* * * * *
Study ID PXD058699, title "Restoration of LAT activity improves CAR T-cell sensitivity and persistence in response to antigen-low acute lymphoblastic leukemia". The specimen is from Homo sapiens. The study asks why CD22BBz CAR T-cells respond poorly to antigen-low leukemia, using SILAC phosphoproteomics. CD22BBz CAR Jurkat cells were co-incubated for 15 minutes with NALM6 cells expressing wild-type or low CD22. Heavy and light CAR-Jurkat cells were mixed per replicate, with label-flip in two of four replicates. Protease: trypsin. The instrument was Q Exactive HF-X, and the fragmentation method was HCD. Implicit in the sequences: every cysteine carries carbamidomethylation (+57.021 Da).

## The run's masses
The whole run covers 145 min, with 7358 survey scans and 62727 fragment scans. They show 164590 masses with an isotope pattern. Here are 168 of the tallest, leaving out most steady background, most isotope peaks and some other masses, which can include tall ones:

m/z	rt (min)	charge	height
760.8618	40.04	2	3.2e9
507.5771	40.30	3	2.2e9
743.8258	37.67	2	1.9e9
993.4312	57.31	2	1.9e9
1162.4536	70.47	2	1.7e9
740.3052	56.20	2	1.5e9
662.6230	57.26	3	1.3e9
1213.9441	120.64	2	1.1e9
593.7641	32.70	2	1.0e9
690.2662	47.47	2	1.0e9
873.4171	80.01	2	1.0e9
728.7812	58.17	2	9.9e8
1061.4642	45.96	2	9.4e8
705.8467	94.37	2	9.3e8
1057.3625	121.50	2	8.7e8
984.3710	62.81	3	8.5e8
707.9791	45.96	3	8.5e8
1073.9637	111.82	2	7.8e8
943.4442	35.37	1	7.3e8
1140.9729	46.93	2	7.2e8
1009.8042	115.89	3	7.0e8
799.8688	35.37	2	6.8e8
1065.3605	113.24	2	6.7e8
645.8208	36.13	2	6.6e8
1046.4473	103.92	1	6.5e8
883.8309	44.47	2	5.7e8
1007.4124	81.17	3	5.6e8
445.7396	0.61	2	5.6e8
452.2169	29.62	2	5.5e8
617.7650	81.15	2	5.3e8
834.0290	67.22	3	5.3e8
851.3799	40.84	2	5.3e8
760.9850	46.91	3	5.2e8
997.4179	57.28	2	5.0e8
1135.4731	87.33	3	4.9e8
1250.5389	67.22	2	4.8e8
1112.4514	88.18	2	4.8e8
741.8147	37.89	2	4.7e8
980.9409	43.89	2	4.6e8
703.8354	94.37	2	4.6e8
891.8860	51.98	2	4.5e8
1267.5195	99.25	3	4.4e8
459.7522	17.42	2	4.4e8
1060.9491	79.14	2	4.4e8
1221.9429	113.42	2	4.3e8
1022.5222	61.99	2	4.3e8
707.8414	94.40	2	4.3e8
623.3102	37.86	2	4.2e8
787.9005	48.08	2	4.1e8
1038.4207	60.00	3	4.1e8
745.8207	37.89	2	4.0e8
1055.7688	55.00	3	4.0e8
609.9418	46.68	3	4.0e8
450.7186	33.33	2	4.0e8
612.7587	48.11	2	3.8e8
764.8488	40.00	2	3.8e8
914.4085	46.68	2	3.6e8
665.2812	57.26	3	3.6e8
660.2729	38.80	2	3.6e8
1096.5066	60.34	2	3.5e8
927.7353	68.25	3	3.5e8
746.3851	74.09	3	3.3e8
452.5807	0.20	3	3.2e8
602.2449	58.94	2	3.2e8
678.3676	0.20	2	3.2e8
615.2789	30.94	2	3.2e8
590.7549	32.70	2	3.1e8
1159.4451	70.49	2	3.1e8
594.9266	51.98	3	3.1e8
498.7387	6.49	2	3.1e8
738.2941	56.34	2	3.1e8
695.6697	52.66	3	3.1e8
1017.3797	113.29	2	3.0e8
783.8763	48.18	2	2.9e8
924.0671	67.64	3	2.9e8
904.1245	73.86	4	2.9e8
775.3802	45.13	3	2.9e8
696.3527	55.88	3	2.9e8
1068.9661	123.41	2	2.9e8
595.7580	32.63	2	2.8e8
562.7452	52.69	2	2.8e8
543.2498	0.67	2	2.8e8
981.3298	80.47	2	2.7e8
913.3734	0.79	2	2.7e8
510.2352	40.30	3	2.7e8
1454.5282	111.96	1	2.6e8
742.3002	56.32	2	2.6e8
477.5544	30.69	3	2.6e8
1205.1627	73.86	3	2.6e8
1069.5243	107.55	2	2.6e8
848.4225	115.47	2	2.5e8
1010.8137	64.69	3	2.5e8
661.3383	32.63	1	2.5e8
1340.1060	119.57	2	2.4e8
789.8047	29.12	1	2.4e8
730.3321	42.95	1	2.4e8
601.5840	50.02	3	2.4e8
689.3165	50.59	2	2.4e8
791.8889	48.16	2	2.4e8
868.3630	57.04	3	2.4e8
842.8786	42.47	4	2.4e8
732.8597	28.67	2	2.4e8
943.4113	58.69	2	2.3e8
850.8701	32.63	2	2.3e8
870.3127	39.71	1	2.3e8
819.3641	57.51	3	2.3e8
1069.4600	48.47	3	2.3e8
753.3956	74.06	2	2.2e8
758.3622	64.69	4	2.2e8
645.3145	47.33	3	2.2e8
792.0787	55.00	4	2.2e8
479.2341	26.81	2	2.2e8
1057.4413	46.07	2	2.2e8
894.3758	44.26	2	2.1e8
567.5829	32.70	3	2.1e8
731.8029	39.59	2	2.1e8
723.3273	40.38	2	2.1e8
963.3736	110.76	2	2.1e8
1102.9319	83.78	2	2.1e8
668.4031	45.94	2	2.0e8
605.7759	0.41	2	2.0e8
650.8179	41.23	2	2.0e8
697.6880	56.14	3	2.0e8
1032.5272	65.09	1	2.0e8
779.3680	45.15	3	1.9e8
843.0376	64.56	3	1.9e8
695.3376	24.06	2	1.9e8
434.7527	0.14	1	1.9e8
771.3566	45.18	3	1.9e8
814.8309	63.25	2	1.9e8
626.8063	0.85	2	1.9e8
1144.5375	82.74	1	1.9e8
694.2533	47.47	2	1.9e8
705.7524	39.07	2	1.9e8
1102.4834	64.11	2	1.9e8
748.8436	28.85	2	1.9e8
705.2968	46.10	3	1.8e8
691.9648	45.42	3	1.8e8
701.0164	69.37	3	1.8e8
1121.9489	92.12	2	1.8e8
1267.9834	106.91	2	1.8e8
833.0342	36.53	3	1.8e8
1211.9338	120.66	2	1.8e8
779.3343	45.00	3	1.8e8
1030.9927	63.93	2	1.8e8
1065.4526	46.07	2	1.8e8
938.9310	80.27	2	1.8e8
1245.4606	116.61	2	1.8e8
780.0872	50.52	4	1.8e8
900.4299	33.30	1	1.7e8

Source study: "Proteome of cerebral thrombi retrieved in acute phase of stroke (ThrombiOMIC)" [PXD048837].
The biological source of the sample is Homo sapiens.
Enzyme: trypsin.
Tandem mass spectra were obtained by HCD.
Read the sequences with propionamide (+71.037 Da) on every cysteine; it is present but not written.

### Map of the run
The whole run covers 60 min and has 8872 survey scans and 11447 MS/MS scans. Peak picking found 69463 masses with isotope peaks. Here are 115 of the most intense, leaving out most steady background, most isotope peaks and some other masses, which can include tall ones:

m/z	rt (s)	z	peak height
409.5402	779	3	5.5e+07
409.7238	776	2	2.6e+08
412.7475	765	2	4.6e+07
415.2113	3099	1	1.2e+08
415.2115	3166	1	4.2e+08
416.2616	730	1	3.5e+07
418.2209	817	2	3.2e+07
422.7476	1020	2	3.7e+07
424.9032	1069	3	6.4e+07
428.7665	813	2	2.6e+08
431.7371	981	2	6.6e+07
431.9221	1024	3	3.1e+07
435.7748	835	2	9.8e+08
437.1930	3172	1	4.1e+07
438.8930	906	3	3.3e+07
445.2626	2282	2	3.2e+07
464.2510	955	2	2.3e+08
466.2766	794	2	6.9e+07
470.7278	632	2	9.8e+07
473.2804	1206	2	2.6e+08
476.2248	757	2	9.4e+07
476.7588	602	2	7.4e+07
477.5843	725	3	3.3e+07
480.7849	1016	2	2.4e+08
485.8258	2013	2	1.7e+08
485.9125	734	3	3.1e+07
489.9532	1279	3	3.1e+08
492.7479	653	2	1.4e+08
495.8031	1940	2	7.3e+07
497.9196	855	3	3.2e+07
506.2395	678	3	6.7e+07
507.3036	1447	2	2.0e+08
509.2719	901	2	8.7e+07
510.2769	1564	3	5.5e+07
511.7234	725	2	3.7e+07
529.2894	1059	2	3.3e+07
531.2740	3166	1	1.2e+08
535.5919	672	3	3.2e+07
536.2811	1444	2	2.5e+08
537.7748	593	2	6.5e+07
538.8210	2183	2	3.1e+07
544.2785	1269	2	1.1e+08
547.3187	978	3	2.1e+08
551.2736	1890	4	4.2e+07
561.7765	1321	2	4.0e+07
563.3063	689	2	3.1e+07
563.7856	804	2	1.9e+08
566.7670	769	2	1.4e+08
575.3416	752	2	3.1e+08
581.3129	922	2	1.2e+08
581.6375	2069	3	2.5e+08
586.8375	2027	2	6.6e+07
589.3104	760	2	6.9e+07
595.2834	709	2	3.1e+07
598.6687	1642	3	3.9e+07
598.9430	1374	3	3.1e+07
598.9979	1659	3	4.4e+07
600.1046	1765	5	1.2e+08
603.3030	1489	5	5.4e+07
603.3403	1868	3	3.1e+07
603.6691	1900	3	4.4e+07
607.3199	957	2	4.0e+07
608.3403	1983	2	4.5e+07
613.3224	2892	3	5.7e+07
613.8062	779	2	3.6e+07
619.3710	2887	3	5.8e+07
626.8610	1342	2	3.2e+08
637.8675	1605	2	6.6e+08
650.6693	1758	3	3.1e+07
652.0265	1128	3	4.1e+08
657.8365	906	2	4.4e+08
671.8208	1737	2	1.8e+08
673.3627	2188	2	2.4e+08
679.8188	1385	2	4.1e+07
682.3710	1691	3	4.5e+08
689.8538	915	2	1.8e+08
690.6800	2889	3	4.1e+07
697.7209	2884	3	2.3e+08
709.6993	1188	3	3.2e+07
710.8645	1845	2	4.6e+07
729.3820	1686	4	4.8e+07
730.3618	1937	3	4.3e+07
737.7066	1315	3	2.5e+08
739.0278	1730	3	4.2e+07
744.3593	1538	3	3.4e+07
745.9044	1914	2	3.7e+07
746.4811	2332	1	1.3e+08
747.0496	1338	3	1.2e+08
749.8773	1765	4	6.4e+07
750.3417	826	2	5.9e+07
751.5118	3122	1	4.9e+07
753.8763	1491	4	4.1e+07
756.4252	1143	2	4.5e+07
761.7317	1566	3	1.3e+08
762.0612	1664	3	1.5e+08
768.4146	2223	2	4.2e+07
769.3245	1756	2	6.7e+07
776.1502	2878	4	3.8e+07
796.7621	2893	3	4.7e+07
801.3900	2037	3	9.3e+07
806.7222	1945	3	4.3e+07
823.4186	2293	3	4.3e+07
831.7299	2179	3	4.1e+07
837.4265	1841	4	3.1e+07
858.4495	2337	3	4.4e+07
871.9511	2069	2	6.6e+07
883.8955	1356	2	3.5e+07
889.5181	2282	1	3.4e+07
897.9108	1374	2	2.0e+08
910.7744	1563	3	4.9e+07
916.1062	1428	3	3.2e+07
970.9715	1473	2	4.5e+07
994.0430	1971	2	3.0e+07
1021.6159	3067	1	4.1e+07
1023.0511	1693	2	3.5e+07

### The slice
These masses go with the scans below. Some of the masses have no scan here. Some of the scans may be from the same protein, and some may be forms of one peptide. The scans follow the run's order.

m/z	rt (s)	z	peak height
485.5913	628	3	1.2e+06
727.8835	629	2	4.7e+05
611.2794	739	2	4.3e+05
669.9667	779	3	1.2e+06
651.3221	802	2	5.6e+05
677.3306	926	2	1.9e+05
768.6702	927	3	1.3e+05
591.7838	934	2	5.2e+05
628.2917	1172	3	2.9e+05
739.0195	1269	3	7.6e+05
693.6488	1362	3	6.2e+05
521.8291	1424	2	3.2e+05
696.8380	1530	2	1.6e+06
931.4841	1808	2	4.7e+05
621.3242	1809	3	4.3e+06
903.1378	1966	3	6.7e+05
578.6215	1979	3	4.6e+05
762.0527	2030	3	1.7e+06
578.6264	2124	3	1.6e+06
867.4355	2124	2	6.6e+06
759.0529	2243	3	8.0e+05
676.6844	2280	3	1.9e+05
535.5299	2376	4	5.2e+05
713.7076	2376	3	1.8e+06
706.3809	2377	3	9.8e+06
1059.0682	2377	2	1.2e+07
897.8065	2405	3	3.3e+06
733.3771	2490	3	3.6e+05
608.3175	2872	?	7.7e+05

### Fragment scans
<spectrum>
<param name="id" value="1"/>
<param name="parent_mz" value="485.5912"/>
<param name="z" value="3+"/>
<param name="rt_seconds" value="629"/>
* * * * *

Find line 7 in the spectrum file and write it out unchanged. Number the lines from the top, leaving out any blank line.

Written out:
743.8258	37.67	2	1.9e9